Statistical Forecasts of 24, 48 and 72 h Typhoon and Tropical Storm Intensity Changes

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  • 1 Department of Meteorology, Naval Postgraduate School, Monterey, Calif. 93940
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Abstract

A 10 year (1960–69) sample of observations in western North Pacific tropical cyclones over open ocean was used to derive statistical regression equations to forecast the maximum wind speed for 24, 48 and 72 h periods. Stratification of the dependent data by latitude bands, by months, and by maximum intensity were tested with both five-predictor and ten-predictor equations. An independent sample of tropical cyclones (July, August and September of 1955–59) was used to test the derived regression equations. Verification was in terms of the relative forecast error according to the acceptability criteria set by the Joint Typhoon Warning Center, Guam.

Equations derived from a combined dependent sample of July, August and September storms stratified into two bands (one north, one south of 20°N) produced forecasts which were equivalent or superior to equations derived from storms stratified by months or in three 10° bands from 5°N to 35°N. These two five-predictor equations for the 24 h period were also superior to equations derived for storms within the classes ≤65, 66–100 and ≥101 kt. Although not tested with a homogeneous set of forecasts using operational data rather than post-season data, the objective forecast technique appears to give results comparable to or better than recent official intensity forecasts, especially for the 72 h interval.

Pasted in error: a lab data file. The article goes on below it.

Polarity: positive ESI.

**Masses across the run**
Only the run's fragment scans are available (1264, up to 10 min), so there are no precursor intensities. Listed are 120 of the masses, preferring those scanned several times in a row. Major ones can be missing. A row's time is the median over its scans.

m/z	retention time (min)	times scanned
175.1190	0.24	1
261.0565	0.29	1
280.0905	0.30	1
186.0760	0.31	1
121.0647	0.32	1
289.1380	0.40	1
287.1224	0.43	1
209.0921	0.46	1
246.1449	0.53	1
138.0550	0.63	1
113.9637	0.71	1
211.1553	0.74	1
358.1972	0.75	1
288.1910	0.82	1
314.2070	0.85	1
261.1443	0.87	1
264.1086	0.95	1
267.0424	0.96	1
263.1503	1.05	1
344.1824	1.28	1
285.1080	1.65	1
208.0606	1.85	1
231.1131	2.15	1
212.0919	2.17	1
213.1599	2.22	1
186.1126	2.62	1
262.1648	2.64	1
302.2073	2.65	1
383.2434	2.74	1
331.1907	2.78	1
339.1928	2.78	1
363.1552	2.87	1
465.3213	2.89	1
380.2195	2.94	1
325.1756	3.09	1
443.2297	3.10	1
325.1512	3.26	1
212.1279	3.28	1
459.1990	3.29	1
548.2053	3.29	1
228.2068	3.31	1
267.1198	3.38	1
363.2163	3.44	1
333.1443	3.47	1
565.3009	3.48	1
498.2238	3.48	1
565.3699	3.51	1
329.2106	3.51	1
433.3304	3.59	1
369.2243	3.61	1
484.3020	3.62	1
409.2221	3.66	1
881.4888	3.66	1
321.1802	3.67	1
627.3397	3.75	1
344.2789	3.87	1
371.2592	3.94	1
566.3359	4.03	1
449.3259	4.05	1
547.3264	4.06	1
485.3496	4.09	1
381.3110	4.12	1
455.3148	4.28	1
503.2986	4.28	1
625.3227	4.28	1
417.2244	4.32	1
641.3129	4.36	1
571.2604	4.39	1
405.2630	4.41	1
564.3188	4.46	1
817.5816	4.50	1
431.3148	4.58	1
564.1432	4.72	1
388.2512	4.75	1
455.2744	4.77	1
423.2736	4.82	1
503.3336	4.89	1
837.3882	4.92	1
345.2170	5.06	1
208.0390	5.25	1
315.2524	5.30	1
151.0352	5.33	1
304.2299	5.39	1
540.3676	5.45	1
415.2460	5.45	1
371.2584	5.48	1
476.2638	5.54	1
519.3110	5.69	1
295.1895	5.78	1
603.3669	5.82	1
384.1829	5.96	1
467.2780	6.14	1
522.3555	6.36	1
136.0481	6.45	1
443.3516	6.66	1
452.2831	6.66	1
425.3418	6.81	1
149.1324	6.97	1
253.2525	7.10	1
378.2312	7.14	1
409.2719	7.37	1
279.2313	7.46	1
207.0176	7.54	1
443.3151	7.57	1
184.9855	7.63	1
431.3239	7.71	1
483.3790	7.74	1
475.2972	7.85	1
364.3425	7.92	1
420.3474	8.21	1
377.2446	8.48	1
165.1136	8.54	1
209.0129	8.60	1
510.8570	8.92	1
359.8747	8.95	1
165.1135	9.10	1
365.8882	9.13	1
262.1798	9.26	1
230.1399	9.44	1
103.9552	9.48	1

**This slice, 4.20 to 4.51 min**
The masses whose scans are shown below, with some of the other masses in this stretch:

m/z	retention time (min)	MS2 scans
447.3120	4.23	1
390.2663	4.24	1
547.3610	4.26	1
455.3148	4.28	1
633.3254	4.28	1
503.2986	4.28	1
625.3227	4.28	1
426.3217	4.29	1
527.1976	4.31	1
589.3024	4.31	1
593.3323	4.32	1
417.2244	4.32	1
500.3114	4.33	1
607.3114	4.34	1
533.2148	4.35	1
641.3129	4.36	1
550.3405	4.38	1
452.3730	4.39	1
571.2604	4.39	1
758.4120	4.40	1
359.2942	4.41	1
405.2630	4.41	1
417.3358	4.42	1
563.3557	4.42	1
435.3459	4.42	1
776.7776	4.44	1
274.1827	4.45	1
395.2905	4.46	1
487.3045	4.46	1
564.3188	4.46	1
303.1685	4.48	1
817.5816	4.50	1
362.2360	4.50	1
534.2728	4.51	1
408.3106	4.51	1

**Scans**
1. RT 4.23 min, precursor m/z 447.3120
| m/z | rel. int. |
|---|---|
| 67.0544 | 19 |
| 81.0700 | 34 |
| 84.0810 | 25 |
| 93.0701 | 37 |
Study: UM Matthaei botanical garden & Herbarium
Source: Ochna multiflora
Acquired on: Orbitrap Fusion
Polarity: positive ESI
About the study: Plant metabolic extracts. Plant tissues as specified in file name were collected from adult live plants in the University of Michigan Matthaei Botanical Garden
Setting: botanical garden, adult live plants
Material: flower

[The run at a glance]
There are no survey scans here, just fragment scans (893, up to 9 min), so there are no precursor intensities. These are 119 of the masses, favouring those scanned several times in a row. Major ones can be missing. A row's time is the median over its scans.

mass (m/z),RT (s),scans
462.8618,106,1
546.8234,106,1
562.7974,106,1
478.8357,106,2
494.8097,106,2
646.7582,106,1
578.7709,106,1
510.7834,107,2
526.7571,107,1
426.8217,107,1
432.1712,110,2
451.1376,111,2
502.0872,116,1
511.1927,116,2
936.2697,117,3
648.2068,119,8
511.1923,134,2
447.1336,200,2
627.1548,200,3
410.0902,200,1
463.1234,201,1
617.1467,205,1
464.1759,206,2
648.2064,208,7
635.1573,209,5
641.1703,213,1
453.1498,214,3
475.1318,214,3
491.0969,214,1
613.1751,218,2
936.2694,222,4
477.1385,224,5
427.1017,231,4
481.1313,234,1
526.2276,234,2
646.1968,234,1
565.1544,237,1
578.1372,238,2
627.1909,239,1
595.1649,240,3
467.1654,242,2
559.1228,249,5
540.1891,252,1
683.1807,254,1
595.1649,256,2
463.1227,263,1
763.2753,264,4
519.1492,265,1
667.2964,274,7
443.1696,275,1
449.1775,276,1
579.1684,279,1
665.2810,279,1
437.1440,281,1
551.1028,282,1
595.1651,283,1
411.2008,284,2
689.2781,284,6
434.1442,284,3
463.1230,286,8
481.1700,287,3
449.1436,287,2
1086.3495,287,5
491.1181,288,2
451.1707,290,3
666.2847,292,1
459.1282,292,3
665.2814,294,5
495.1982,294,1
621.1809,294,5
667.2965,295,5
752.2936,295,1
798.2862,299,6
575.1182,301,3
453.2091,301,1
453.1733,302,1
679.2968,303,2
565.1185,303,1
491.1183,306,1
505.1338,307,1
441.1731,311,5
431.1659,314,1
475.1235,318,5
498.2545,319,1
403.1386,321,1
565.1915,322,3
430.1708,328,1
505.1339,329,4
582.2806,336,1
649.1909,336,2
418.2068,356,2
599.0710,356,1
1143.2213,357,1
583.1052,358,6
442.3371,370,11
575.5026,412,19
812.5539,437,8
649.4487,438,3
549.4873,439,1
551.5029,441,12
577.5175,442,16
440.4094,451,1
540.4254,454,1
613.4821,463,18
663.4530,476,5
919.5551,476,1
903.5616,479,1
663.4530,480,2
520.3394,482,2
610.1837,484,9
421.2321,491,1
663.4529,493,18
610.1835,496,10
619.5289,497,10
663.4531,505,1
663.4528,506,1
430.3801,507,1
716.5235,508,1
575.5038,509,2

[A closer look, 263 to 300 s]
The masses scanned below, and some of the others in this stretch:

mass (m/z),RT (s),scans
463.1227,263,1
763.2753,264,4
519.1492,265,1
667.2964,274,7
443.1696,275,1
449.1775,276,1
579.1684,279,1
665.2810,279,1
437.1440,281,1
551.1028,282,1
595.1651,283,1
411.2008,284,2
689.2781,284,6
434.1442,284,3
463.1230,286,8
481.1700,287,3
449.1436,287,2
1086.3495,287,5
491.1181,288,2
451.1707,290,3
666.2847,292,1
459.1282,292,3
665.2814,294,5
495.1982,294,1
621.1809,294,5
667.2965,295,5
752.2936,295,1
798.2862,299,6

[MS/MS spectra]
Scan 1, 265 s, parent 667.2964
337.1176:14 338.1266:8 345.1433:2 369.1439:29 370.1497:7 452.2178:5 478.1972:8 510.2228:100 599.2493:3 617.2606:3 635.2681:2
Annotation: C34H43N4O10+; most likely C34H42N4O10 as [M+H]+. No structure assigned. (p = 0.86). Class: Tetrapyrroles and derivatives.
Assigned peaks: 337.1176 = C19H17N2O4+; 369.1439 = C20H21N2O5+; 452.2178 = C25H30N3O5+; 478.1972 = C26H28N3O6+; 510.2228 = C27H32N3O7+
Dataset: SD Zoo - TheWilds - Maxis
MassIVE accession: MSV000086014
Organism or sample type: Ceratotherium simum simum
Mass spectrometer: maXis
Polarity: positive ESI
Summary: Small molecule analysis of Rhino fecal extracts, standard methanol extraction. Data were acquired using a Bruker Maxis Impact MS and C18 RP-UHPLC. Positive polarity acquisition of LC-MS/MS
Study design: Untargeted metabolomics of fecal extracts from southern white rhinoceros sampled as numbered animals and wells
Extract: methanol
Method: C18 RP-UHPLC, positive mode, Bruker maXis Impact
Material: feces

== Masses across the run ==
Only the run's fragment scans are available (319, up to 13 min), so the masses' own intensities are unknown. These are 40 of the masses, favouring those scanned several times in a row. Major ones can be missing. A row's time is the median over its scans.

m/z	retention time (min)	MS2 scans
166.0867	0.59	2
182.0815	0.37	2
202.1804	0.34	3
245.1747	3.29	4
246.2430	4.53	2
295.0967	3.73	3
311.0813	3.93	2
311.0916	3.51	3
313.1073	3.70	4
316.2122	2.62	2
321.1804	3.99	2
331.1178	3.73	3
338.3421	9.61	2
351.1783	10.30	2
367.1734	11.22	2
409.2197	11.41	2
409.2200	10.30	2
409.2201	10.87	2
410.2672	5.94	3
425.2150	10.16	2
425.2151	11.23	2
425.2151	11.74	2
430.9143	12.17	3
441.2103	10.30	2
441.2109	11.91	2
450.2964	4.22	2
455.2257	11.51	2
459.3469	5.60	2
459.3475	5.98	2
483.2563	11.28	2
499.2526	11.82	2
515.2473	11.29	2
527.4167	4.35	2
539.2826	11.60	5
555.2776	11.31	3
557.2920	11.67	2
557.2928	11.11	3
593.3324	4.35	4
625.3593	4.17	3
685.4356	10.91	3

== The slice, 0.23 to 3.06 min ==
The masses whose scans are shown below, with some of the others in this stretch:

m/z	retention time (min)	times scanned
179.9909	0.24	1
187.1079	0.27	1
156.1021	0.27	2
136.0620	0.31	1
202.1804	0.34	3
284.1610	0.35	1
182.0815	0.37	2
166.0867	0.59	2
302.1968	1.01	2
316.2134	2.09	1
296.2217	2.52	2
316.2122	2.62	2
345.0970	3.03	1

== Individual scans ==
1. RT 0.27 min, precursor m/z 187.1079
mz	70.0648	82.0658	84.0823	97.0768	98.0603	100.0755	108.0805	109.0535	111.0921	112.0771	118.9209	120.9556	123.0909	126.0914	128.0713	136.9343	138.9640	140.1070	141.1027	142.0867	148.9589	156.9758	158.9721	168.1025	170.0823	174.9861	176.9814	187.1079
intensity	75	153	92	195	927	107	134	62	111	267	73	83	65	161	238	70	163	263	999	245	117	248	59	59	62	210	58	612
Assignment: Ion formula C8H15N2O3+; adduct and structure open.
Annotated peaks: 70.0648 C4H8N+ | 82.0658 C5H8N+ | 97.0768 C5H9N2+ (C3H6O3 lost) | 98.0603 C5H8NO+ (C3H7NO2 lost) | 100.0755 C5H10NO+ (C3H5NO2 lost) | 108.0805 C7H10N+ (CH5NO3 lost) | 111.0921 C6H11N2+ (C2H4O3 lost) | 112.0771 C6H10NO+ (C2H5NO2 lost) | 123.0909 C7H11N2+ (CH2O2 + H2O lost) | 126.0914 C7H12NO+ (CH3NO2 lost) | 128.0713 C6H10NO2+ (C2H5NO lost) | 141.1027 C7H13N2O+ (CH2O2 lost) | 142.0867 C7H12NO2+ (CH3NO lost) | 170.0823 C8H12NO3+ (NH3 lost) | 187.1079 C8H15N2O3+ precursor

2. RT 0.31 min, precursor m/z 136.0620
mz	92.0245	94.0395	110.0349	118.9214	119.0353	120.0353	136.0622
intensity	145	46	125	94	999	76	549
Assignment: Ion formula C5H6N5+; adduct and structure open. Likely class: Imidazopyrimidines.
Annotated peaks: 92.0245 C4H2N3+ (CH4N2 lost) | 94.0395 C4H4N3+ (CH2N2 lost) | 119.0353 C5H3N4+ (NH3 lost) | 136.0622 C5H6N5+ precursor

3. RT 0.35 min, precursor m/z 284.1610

Abstract

A 10 year (1960–69) sample of observations in western North Pacific tropical cyclones over open ocean was used to derive statistical regression equations to forecast the maximum wind speed for 24, 48 and 72 h periods. Stratification of the dependent data by latitude bands, by months, and by maximum intensity were tested with both five-predictor and ten-predictor equations. An independent sample of tropical cyclones (July, August and September of 1955–59) was used to test the derived regression equations. Verification was in terms of the relative forecast error according to the acceptability criteria set by the Joint Typhoon Warning Center, Guam.

Equations derived from a combined dependent sample of July, August and September storms stratified into two bands (one north, one south of 20°N) produced forecasts which were equivalent or superior to equations derived from storms stratified by months or in three 10° bands from 5°N to 35°N. These two five-predictor equations for the 24 h period were also superior to equations derived for storms within the classes ≤65, 66–100 and ≥101 kt. Although not tested with a homogeneous set of forecasts using operational data rather than post-season data, the objective forecast technique appears to give results comparable to or better than recent official intensity forecasts, especially for the 72 h interval.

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